Geochemical reactions may decrease effectiveness of carbon storage schemes
New research shows that the natural reactions taking place in some of the underground reservoirs used to store carbon dioxide may prevent carbon emissions from being transported to greater depths, where it may be less likely to leak into the atmosphere.
Geochemical reactions taking place in aquifers – underground layers of water-bearing porous rock –may lead to carbon dioxide being 'pooled' for hundreds or even thousands of years, and may force a rethink of how these underground reservoirs are used in carbon capture and storage (CCS) schemes.
The new research, from the University of Cambridge, has shown that aquifers rich in silicate minerals may delay, or even prevent, CO2 from being carried to greater depths, where it may be less likely to leak out of the aquifer and into the atmosphere. The results are published in the journal Nature Communications.
Saline aquifers have been considered the safest and most efficient option for CCS schemes, where anthropogenic carbon emissions are trapped and stored underground so that they do not enter the atmosphere.
Both dissolution in the formation water and transport to depth decrease the risk of CO2 escaping: dissolution reduces the risk of potential upward leakage through fractures in the cap rock of the reservoir, while transport to greater depth increases the rate of dissolution and of potential incorporation of the CO2 into the rock minerals.
"Our research has found that CO2 may not behave as expected when stored in aquifers, challenging some of our previous assumptions about CCS schemes," said Dr Silvana Cardoso of the Department of Chemical Engineering and Biotechnology, who led the research.
It has been thought that once the CO2 is dissolved in the aquifer water, making it denser, convection streams develop and carry the mixture to deeper parts of the aquifer.
Dr Cardoso and her co-author, Jeanne Andres, a former PhD student in the same department, found that chemical reactions between the rock formations and the dissolved CO2 may delay, or even prevent, the CO2 from reaching greater depths by decreasing the strength of the convection streams.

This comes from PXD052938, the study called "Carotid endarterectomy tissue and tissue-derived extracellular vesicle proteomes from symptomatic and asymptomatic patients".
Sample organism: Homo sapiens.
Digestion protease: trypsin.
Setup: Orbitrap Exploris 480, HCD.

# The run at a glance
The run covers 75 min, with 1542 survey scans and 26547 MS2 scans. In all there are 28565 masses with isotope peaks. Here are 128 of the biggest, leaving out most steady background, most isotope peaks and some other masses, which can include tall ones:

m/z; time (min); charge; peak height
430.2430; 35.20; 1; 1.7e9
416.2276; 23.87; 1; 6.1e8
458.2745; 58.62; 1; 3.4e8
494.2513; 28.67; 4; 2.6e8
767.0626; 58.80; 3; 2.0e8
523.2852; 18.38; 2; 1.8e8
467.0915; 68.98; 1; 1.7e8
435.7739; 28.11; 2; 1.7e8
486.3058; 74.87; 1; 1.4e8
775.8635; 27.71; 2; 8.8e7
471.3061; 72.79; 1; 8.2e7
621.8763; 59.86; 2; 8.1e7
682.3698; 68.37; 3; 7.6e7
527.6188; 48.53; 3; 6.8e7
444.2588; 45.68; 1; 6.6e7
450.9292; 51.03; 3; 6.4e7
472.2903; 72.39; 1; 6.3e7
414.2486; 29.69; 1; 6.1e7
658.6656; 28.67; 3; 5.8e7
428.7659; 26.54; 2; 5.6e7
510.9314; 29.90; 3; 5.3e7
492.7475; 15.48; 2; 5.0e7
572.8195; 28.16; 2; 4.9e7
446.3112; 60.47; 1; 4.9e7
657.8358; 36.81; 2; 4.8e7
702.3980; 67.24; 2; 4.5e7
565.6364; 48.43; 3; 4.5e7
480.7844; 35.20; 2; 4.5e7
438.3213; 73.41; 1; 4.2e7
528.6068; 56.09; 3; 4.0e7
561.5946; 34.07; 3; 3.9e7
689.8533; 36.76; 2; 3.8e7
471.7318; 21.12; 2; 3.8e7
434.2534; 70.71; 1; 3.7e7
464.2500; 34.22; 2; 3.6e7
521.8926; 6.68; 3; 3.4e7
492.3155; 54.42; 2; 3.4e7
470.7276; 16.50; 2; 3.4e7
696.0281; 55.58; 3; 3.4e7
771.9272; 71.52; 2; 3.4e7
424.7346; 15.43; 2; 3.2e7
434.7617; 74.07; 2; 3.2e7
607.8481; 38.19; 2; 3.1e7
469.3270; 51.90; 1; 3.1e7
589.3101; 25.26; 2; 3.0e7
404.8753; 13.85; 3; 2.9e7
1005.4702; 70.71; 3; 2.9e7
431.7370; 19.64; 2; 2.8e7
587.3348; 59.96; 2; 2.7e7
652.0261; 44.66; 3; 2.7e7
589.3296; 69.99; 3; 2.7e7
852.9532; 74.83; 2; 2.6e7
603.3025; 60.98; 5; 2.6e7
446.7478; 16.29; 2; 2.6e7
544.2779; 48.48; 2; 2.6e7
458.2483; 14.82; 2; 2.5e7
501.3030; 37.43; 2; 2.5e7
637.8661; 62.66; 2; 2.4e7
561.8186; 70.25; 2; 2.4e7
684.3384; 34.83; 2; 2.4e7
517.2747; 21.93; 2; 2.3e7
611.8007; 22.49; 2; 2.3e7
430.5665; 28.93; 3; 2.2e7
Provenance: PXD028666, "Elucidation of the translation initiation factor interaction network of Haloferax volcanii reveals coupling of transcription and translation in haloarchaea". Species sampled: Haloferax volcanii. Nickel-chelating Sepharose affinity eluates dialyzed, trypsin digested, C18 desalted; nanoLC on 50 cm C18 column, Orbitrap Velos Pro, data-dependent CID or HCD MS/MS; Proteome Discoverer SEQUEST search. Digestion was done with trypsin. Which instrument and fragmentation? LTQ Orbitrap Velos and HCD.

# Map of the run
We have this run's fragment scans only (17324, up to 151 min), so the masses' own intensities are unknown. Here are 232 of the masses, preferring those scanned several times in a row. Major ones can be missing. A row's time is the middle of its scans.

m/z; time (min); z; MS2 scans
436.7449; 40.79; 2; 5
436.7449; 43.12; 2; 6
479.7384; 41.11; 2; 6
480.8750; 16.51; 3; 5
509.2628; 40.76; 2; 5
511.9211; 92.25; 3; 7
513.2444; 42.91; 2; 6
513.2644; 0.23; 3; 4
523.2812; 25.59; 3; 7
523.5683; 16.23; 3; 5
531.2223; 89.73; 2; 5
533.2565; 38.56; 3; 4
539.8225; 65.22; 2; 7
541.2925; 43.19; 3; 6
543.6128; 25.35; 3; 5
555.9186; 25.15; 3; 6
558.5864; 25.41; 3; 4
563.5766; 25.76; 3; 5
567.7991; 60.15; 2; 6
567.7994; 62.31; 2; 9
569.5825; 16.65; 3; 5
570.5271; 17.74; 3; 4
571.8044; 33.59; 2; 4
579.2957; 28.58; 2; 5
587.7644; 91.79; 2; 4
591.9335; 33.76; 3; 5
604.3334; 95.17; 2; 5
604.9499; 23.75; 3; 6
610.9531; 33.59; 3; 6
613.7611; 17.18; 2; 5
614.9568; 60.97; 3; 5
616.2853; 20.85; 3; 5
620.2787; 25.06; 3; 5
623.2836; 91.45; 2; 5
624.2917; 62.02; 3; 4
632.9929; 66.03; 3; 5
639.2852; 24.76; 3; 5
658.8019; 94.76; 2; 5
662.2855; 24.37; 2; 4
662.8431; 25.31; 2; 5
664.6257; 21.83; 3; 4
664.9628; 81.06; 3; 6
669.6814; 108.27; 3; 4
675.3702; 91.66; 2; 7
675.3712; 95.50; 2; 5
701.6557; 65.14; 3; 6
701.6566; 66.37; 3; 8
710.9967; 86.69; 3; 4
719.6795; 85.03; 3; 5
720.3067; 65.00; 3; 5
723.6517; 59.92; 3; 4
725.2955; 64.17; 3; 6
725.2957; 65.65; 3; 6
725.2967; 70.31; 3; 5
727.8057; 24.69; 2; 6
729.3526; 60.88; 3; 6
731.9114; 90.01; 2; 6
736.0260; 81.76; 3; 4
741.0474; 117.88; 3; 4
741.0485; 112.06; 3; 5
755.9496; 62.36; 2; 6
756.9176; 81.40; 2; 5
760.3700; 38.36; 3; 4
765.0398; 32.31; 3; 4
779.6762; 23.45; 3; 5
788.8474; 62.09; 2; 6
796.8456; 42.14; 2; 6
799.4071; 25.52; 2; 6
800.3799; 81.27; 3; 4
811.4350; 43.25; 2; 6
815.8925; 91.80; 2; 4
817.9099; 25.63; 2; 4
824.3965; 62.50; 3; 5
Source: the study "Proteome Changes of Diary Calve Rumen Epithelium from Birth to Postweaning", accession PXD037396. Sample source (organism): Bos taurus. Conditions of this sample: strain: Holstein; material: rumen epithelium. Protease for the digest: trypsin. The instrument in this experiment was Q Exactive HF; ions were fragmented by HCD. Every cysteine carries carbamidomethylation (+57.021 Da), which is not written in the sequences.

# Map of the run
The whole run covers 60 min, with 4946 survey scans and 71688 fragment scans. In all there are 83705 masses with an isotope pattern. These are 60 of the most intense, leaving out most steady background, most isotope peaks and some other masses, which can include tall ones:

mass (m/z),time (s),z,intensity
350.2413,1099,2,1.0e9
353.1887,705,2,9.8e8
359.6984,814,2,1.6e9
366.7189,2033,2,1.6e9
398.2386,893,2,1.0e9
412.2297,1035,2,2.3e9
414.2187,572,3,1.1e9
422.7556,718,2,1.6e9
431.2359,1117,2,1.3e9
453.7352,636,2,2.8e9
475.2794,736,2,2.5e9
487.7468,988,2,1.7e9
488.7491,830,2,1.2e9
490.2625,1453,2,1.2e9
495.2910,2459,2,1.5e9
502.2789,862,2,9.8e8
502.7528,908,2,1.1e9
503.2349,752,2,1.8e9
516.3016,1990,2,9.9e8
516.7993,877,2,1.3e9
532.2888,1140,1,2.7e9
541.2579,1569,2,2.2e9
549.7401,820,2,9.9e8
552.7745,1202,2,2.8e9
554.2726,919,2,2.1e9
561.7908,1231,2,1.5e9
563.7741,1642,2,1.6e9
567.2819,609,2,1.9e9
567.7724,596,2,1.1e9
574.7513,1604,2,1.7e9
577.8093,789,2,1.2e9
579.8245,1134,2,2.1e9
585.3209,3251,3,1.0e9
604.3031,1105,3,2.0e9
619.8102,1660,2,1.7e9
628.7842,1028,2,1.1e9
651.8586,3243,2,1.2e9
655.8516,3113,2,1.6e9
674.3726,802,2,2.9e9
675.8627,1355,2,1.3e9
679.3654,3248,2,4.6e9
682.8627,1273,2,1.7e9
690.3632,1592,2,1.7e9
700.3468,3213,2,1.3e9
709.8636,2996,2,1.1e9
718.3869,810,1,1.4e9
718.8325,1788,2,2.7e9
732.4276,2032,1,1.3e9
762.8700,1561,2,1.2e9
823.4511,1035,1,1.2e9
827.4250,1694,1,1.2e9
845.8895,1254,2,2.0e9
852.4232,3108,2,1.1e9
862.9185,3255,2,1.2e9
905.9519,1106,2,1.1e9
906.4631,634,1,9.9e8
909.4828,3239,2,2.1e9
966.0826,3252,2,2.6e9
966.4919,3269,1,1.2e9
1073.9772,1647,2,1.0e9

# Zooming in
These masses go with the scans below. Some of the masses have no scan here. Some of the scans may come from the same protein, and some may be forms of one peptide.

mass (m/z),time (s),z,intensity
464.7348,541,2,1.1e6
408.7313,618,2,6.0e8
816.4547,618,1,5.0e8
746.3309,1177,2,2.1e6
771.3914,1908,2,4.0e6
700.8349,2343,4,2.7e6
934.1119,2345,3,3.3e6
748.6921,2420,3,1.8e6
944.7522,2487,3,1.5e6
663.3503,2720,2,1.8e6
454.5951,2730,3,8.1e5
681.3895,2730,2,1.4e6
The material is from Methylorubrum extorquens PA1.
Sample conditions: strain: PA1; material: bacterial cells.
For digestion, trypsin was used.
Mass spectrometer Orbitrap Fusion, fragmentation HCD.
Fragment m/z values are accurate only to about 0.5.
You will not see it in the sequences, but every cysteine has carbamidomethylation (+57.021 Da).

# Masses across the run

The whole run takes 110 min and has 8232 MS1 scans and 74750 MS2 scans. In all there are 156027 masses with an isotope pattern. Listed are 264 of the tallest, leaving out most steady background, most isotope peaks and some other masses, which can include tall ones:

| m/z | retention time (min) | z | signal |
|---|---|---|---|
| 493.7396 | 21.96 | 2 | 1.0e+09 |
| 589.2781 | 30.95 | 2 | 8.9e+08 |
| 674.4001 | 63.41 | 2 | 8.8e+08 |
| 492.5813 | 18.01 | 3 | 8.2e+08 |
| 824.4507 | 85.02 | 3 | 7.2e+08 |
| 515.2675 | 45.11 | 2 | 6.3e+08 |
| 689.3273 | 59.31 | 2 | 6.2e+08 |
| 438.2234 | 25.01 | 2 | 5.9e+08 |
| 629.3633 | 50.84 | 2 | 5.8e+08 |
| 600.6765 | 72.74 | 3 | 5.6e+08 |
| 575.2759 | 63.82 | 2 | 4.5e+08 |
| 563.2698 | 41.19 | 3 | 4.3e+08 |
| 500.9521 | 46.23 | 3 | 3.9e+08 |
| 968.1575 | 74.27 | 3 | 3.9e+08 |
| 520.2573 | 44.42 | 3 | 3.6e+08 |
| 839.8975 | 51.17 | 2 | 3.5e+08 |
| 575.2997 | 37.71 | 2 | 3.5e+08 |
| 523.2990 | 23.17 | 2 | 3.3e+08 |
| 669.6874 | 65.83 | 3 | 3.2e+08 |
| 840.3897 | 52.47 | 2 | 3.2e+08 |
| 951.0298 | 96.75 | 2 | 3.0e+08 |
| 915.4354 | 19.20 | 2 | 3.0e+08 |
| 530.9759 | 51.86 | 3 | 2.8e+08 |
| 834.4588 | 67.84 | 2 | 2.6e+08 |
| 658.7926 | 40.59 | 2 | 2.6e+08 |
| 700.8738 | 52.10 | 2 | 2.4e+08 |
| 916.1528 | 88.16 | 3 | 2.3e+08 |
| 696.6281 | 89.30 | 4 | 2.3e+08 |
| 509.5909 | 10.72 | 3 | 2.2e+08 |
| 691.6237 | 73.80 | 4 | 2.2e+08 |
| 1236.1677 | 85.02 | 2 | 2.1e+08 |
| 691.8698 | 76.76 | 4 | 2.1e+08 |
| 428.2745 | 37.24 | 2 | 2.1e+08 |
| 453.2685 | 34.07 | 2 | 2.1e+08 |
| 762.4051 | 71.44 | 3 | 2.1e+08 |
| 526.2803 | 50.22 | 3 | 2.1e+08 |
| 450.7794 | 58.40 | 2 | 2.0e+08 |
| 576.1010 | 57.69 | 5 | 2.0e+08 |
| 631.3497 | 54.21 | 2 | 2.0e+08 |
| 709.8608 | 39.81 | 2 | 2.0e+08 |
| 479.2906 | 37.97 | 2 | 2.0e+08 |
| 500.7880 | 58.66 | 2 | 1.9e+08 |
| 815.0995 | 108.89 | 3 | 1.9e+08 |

The researchers used a combination of simple laboratory experiments and mathematical analysis to establish the basic interaction between fluid flow and chemical kinetics in a deep porous medium. Their study assessed the impact that the natural chemical reactions between the dissolved CO2 and the rock formation have on the convection streams which carry the CO2 to greater depths.
The researchers found that the behaviour of carbon dioxide depends strongly on the chemical composition of the rock formation: while the streaming of dissolved carbon dioxide persists in carbonate rocks, the chemical interactions in silicate-rich rocks may curb this transport drastically and even inhibit it altogether. For example, for a rock matrix rich in calcium feldspar, the convection streams may be completely shut off just two months after the onset of motion. After this, the carbon dioxide will be transported to depth by much slower diffusional processes.
These results challenge current views of carbon sequestration and dissolution rates in the subsurface, suggesting that pooled carbon dioxide may remain in the shallower regions of the formation for hundreds to thousands of years, while deeper regions of the reservoir can remain virtually carbon free.
The findings could have important practical implications for storage of carbon dioxide in saline aquifers, enabling informed screening of the most effective sites.
"Screening of new sites will need to include not only the size and location of the reservoir, but also the mineralogy of the rock," said Cardoso. "The present study simply shows that mineralogy has a strong impact on where the CO2 ends up. Which specific mineralogy is best remains to be studied."